Aimee Le Duc at the Bay Citizen recently posted a huge compliment about my art on her blog. Thanks so much! The only thing that's a little confusing- I am not really from UC Berkeley. Correction aside, I am really flattered to be considered 'worth watching out for'.
MFA exhibition season is officially here. Every spring Bay Area schools offering graduate degrees in studio art host large scale exhibitions, lectures, presentations and events showcasing the culmination of their students’ work. For the students, these exhibitions represent a daunting and exhausting task. Many of them will be preparing their first or largest exhibition at the same time they're about to graduate and be cast out into the non-academic world. For many other students, graduate school was a stop on their already established career path. For the viewers however, these MFA exhibitions offer a cavernous display of work that runs the gamut from extraordinary to awkwardly bad.
For the vast majority of these students, the harsh reality is that this will be the biggest show of their career. The number of graduates far exceeds the number of opportunities for artists in our culture. According to the US News & World Report, artists were subject to a 9.5 percent unemployment rate in 2009. About 29,000 artists across all disciplines left their fields between 2008 and 2009, an NEA study reported. Most of these artists will eventually find work in non-arts related fields and their practice will become a part of their past or a personal hobby. But for a select group of all Bay Area MFA graduates, these shows are a major milestone in their art careers.
There are a glut of Bay Area shows. Here are few tips to get through the season without being wholly overwhelmed.
First of all, eat before you get there and don’t expect to get a drink at the bar. If the school even offers food and drinks, it is all but guaranteed that the students, their confused but supportive parents and an army of required volunteers have already snatched up all offerings. Skip the food and drink and dive right into the art. Don’t expect to see everything, either. Some of the Bay Area schools like Stanford, Berkeley and UC Davis have only a handful of carefully selected students receiving their MFA and consequently these exhibitions tend to be a bit more subdued. But CCA and SFAI are have much larger student rosters. Their MFA exhibitions are more like art flea markets than traditional exhibitions. When attending either of these receptions, go in knowing that you will not be able to absorb everything in the midst of the chaos. Enjoy the spectacle for what it is and if you are really interested, come back to the exhibition later on and engage the work after the opening reception.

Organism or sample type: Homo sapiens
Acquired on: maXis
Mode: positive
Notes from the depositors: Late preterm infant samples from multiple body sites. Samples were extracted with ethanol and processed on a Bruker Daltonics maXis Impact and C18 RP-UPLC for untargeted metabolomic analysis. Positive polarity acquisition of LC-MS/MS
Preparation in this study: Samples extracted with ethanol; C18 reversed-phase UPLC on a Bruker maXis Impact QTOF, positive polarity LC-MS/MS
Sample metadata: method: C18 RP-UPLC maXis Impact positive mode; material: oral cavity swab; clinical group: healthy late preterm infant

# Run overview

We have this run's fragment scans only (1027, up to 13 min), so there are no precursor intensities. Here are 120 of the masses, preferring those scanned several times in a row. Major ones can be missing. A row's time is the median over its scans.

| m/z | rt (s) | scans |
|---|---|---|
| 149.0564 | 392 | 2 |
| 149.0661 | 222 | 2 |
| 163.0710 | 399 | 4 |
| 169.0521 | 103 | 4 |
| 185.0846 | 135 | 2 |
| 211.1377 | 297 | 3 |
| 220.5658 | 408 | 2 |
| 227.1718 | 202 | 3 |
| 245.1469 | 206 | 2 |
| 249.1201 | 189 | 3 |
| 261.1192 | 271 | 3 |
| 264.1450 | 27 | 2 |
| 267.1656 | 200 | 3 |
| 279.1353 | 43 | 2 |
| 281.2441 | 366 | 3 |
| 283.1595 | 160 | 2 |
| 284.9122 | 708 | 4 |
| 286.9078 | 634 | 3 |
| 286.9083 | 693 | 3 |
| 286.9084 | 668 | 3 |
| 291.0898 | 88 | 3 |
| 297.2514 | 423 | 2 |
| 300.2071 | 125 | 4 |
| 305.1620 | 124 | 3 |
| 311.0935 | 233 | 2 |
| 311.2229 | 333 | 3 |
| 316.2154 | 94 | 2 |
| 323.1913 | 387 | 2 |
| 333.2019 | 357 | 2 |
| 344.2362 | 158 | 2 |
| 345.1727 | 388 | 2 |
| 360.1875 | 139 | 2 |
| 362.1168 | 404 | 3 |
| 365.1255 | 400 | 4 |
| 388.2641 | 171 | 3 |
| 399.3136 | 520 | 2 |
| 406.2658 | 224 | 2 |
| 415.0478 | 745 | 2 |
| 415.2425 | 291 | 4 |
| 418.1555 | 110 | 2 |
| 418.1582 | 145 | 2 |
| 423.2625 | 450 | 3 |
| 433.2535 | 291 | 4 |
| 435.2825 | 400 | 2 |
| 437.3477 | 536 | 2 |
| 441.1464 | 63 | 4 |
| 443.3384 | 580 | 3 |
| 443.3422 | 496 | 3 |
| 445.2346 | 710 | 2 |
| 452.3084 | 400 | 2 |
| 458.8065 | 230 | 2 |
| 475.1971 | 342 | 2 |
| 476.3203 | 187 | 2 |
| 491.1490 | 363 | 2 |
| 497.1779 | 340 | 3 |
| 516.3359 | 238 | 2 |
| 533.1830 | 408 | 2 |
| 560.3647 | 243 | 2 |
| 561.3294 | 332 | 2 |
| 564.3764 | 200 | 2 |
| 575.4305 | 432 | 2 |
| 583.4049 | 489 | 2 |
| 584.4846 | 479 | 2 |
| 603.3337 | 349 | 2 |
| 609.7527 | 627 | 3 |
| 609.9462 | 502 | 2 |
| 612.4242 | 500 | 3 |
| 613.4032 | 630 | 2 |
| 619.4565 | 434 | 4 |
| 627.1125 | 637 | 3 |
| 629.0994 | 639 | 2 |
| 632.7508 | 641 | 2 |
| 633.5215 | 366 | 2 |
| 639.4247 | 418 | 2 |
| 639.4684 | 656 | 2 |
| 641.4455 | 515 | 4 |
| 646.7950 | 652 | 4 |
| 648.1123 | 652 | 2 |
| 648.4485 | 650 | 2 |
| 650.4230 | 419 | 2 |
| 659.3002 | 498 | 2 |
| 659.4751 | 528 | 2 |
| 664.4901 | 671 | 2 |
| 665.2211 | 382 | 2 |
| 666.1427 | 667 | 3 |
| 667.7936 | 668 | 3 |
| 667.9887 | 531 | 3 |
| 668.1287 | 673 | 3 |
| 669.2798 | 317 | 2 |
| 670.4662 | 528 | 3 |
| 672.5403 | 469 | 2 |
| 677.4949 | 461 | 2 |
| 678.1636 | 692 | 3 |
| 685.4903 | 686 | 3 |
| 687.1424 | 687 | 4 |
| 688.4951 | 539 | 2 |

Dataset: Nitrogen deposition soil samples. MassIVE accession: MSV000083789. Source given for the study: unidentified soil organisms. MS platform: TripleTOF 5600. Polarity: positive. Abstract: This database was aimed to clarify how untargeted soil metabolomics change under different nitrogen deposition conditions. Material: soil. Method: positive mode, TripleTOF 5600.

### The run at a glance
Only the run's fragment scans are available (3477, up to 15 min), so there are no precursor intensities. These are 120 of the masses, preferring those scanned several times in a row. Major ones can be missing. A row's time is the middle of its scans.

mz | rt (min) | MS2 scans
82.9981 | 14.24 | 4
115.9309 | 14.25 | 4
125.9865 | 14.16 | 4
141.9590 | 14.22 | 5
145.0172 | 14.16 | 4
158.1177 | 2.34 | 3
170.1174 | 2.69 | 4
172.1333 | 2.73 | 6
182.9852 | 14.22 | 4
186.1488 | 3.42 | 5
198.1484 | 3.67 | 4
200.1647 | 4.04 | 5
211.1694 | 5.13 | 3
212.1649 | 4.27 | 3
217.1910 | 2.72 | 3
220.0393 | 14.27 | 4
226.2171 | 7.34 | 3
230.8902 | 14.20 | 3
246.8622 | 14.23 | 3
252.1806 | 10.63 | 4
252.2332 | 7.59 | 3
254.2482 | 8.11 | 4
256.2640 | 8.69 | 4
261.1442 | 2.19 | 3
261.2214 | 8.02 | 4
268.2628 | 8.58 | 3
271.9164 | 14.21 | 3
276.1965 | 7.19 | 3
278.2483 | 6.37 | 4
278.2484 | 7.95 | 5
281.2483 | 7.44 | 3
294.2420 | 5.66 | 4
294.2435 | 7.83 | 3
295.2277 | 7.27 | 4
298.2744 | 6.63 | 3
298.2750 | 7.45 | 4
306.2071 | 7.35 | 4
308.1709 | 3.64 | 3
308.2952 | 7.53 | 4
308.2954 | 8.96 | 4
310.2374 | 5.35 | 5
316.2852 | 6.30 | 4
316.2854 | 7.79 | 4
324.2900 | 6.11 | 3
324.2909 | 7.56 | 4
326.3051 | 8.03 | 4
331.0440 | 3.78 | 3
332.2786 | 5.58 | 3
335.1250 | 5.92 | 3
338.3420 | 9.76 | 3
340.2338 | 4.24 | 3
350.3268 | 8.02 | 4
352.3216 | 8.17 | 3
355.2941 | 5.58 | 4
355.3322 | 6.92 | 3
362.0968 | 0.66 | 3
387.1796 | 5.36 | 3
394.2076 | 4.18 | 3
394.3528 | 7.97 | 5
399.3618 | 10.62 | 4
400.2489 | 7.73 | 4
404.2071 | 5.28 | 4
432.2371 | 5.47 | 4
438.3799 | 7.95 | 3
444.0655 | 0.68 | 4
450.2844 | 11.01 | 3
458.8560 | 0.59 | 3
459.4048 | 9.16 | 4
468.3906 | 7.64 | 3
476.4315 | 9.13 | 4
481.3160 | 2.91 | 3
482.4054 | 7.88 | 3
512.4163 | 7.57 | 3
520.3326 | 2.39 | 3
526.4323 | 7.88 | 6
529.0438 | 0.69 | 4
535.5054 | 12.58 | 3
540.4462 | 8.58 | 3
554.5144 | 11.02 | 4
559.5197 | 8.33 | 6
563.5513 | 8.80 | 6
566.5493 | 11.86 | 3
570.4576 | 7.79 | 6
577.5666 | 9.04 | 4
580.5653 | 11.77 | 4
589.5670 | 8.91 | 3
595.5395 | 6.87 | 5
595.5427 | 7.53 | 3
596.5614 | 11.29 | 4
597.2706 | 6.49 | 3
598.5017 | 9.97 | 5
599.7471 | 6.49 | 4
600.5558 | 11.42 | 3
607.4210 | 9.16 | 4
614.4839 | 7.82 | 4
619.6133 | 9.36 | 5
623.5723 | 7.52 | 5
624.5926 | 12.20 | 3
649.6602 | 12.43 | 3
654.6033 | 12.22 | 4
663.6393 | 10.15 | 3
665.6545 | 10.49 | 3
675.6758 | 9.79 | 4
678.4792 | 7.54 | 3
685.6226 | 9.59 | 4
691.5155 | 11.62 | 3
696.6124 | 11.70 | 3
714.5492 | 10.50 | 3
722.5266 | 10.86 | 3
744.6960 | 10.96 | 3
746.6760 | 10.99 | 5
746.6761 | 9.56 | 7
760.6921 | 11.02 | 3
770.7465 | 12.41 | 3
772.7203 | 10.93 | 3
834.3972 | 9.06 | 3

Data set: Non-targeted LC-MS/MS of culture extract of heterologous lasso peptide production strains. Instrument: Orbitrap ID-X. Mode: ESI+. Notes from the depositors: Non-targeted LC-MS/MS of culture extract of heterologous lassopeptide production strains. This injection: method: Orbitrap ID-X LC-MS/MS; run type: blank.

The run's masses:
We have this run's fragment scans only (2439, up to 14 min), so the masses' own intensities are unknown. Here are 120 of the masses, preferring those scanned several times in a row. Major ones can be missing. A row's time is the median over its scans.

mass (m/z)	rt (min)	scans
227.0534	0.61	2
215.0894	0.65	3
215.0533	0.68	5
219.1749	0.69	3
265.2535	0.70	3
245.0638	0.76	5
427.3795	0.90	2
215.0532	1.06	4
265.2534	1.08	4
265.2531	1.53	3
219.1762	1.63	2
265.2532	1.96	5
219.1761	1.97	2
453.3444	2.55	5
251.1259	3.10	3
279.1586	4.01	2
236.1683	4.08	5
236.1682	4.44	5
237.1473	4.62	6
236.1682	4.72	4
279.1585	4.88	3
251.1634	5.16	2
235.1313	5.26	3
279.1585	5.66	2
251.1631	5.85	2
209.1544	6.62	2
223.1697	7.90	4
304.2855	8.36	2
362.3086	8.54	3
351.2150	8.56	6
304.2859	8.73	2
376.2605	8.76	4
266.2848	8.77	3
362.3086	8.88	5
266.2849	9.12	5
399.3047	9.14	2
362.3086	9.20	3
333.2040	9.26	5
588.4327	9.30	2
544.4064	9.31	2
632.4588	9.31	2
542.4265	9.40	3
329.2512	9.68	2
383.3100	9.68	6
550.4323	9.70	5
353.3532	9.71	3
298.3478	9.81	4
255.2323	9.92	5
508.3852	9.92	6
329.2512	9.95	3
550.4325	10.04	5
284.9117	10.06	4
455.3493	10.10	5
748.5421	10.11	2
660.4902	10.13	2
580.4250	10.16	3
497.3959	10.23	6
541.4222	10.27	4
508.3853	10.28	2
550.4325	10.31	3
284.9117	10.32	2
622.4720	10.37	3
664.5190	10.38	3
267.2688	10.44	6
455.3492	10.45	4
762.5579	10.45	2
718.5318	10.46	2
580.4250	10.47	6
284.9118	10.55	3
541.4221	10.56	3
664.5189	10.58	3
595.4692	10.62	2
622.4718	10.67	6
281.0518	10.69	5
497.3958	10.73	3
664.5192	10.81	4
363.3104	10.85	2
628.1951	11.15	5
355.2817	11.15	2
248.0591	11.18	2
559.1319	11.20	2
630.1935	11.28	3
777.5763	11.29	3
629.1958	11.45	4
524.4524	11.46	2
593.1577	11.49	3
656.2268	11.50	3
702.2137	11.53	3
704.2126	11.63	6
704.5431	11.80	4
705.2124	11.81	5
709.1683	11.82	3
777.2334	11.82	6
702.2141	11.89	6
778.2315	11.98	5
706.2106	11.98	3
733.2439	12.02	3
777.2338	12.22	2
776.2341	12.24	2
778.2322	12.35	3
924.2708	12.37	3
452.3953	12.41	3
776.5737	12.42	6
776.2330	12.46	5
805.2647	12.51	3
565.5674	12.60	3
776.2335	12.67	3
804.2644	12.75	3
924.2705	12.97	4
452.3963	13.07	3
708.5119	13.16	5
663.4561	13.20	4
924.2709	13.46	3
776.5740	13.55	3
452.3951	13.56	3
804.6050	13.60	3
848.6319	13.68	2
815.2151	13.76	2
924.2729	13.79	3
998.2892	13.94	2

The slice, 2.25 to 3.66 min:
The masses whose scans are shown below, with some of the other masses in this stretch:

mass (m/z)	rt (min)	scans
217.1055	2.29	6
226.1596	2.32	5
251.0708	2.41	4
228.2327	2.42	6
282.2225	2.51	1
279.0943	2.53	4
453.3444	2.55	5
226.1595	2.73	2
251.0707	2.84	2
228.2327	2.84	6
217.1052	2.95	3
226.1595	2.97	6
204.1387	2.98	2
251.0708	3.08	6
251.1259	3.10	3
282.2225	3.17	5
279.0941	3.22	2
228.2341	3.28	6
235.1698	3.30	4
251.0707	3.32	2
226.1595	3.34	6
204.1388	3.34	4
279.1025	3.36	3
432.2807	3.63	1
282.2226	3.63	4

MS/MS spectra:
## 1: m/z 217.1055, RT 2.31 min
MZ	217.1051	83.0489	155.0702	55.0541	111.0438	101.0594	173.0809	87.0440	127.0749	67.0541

You should also ask questions. Talk to the artists. These students are showing their work and will likely be thrilled to discuss it, answer questions and walk viewers through their work. It is a fantastic opportunity to see some emerging artists at the very start of their career and these exhibitions are simply the most effective way to understand what kind of visual art is being supported in the Bay Area. This is the kind of work that is being taught in the schools. It is the type of work that will be seen in galleries and museums in the near future.
It's hard to predict whose work will reach a wider audience down the line, but a few artists to watch at the graduate shows are Chris Vargas at UC Berkeley, Serena Cole and Rachel Foster from CCA, Jacqueline Gordon from Stanford and Emily Hoyt from Mills College. All of these artists have already shown their work in group shows and solo settings in the Bay Area and it seems that their experiences in graduate school have only honed their skills more.
Weather you're a collector, a fan of art or a practicing artist yourself, the student MFA exhibitions are the place where you can see first hand (for free) what the Bay Area art scene really looks like.